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How important are radon mitigation and seismic upgrades in the SE Portland, Oregon market?

We are in the process of updating our mid-1950s, 4 level home from the ground up. We started just before the housing bubble burst and immediately lost about $100,000 in value.  Should we install a radon mitigation system and rebolt the house to the foundation?  Our radon level tested at moderate, and a prior owner sheared off the foundation bolts in 1970s basement remodel. What is the likely cost, and are we likely to recoup it when we sell?  We live in a nice neighborhood (Cherry Park), but property values continue to be depressed due to the surrounding Hazelwood area demographics.  We are not underwater on our mortgage, but close enough that we are reluctant to spend money we don't really need to spend.  The plan is to continue living here for another 10-15 years before selling and moving to a smaller home. Thanks for any help you can provide.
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June 05 2013 - Hazelwood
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Radon levels that "fail" home inspections should be fixed. If you don't chances are the buyer will require that before closing anyway. I believe the level is 4, anything less will "pass" and you don't have to do it. This will not add value to the home but will be seen as a requirement (by most buyers) for selling.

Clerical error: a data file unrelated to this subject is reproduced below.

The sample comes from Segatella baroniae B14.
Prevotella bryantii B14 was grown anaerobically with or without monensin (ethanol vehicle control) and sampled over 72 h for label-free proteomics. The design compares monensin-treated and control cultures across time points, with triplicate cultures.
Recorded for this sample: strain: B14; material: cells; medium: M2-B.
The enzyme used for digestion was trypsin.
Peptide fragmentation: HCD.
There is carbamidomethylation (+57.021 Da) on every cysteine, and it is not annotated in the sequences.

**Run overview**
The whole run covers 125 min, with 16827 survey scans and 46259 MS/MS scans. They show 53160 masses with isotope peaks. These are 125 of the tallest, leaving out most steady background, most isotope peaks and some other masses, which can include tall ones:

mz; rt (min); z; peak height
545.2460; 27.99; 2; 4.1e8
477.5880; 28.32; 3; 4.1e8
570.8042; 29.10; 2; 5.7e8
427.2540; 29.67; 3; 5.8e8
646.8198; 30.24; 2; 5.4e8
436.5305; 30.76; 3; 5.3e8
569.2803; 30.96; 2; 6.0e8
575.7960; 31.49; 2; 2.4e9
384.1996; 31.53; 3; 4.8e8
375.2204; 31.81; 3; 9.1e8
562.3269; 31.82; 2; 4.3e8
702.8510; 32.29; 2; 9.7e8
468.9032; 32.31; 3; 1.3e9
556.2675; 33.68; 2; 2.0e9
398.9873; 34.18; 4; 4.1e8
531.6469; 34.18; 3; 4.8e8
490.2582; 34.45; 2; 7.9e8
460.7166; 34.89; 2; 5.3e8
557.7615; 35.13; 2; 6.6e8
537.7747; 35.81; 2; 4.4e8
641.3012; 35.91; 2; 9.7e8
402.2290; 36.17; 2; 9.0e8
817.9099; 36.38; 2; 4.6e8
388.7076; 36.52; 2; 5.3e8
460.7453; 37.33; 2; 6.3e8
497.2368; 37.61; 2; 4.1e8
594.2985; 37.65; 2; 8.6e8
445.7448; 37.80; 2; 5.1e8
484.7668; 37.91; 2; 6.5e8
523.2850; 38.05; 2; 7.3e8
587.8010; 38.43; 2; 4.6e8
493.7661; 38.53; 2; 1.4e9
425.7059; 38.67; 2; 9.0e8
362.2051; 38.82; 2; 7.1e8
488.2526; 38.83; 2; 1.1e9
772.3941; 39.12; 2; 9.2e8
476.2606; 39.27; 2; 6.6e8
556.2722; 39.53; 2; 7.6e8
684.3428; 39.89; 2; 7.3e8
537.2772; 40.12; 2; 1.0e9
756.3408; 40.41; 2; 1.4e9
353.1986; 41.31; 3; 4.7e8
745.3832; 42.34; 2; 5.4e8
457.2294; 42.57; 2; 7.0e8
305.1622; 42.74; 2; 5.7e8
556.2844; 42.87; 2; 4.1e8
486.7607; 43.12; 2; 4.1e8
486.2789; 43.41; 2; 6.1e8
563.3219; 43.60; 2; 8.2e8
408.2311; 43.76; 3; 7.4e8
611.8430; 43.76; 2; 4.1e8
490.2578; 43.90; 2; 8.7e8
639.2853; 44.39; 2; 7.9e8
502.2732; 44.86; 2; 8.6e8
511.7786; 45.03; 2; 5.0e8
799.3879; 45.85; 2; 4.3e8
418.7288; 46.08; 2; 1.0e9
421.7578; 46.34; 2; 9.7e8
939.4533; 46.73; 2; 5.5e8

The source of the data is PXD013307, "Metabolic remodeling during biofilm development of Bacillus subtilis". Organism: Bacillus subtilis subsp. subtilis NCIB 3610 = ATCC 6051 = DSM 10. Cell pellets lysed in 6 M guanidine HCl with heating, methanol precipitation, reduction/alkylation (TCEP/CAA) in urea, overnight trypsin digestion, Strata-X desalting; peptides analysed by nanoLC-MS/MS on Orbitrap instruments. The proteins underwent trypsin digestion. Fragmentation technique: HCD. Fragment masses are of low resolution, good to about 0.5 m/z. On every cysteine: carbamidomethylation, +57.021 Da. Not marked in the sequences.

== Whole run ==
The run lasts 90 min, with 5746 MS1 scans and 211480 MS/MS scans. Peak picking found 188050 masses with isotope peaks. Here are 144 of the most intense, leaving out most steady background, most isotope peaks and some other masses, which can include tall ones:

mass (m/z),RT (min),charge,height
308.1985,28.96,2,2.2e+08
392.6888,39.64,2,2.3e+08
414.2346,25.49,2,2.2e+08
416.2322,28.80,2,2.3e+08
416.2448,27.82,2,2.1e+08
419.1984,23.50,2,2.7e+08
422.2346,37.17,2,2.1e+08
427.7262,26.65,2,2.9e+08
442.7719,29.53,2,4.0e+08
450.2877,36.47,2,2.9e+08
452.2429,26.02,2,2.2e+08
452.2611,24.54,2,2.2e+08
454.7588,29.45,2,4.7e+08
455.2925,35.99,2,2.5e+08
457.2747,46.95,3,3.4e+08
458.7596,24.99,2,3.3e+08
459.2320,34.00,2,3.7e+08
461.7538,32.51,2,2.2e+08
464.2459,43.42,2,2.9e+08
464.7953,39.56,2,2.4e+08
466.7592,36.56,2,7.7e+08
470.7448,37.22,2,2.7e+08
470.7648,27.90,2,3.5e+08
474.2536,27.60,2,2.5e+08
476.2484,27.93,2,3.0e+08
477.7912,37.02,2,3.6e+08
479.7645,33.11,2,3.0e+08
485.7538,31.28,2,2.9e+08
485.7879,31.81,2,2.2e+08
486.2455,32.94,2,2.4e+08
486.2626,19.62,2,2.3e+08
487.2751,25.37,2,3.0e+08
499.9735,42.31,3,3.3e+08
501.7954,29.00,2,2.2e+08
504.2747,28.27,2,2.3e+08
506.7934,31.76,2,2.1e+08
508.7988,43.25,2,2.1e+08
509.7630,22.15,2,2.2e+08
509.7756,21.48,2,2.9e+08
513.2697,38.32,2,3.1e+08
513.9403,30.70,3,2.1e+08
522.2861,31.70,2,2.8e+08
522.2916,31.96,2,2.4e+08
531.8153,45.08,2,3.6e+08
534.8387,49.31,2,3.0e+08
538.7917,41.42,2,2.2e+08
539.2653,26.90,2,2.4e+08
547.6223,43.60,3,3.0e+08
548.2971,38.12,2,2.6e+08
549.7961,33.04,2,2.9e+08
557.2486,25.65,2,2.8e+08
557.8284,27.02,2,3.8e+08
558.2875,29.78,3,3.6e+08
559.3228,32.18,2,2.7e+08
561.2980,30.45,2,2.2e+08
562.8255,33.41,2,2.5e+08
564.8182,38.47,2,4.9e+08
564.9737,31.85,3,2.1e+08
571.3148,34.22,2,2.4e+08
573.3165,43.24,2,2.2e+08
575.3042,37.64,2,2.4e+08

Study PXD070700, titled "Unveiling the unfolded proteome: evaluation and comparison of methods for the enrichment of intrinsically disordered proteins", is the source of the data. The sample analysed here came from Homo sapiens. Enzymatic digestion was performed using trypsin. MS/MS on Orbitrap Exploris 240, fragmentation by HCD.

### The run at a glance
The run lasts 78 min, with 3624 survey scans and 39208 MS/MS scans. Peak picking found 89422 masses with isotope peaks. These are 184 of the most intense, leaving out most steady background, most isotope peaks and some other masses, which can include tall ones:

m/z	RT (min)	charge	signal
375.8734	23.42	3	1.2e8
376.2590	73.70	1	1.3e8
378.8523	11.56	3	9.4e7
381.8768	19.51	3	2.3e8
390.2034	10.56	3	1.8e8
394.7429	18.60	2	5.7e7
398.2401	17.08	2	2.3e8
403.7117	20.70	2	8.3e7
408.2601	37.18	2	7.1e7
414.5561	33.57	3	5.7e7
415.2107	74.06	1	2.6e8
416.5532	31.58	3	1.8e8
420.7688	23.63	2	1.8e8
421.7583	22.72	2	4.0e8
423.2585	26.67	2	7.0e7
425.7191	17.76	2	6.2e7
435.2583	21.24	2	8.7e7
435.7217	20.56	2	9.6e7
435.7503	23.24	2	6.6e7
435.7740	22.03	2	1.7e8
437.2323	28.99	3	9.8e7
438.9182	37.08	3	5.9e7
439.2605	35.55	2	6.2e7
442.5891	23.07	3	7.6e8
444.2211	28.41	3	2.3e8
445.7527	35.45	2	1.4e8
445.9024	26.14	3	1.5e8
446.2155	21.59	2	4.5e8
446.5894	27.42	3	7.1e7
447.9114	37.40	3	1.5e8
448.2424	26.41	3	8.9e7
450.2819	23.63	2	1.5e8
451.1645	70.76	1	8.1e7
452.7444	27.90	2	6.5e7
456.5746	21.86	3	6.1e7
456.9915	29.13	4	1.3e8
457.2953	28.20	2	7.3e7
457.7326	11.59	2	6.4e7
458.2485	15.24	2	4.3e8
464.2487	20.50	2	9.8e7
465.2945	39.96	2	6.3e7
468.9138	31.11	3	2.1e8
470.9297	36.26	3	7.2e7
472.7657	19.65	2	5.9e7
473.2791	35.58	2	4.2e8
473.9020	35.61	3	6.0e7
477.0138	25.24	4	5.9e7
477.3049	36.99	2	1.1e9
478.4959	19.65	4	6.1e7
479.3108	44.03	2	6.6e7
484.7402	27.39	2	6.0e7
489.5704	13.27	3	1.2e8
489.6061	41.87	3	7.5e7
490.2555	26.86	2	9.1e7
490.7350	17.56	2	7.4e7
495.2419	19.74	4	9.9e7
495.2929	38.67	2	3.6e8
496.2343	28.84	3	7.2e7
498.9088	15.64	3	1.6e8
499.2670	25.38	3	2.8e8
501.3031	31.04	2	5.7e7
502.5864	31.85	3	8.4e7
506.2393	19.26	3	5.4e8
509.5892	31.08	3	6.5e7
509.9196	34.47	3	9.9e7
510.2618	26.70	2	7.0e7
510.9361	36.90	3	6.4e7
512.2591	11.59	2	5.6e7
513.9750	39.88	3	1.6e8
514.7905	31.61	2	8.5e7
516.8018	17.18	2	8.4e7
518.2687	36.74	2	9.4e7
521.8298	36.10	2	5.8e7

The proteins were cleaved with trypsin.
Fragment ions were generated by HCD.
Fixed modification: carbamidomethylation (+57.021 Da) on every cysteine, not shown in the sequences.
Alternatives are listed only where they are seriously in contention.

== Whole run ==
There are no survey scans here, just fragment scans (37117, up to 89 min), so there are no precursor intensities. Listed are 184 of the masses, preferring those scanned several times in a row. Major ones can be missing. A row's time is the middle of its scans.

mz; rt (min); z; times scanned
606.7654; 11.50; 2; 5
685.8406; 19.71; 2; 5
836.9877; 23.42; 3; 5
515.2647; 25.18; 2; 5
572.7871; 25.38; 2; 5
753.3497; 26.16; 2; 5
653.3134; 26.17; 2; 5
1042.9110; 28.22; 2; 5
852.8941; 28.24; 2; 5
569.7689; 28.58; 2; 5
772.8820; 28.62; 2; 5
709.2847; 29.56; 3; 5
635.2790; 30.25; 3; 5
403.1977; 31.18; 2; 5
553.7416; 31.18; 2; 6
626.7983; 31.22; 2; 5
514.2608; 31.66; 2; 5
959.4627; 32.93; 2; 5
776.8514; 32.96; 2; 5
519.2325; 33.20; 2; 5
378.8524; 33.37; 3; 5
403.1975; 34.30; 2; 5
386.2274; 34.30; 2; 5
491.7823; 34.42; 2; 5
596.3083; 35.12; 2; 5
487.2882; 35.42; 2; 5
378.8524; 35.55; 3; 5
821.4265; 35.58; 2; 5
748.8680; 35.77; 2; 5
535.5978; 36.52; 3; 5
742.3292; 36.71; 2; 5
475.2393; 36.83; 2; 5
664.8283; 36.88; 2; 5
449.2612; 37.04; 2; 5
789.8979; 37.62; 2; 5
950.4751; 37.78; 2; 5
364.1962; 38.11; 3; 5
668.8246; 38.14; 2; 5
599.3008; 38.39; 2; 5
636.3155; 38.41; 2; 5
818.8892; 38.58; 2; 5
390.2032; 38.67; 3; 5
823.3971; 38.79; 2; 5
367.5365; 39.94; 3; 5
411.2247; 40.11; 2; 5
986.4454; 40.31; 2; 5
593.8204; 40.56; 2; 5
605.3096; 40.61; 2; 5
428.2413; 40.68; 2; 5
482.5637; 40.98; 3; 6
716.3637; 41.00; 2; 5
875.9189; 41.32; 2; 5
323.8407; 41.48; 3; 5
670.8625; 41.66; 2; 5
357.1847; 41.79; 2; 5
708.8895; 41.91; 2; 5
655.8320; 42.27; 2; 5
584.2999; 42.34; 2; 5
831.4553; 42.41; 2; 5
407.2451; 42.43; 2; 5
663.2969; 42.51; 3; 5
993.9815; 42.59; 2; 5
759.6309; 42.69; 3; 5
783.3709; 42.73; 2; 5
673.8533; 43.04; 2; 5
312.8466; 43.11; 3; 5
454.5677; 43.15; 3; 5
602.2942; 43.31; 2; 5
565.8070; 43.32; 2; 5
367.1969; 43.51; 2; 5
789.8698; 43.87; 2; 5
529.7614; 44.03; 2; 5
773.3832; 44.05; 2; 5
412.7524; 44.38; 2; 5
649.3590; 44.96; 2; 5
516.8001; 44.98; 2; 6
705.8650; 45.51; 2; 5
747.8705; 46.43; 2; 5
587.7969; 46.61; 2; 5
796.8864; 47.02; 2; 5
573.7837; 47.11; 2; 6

Sometimes the home inspector calls out the foundation bolts missing or not, and sometimes they don't. This one is up to you. If you do install the bolts have a foundation expert review the home and write something up so you can share this with the potential buyer and avoid any potential buyer concerns. Again, this will not add value to the home, but may be considered necessary by a buyer.

Best of luck with your plans!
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June 05 2013
The first and most important question is "Are you happy living in a home with a "moderate" radon level for the next 10-15 years?"

I would not decide whether or not to install a mitigation system based on a sale that is 10-15 years out.  That's enough time for standards to change and mitigation technology to become cheaper.  I don't know that either of those will happen, but 10 years is a long time.

Zillow won't let me post the links here, but if you will go to my web site you will find a blog entry on radon that also has links to EPA and other resources.  You can find my web site by clicking on my face. 

Finally, the neighborhood has almost nothing to do with it.  It really is house by house.  I am representing a buyer in a purchase in a Portland zip code that has a higher than average number of homes that exceed the 4.0 level, so my buyer elected to have it tested ($100).  It was in the lower 2's.  Next door or across the street could be completely different.  Seems crazy but it's true.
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June 05 2013
 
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How important are radon mitigation and seismic upgrades in the SE Portland, Oregon market?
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June 05 2013 | 2 answers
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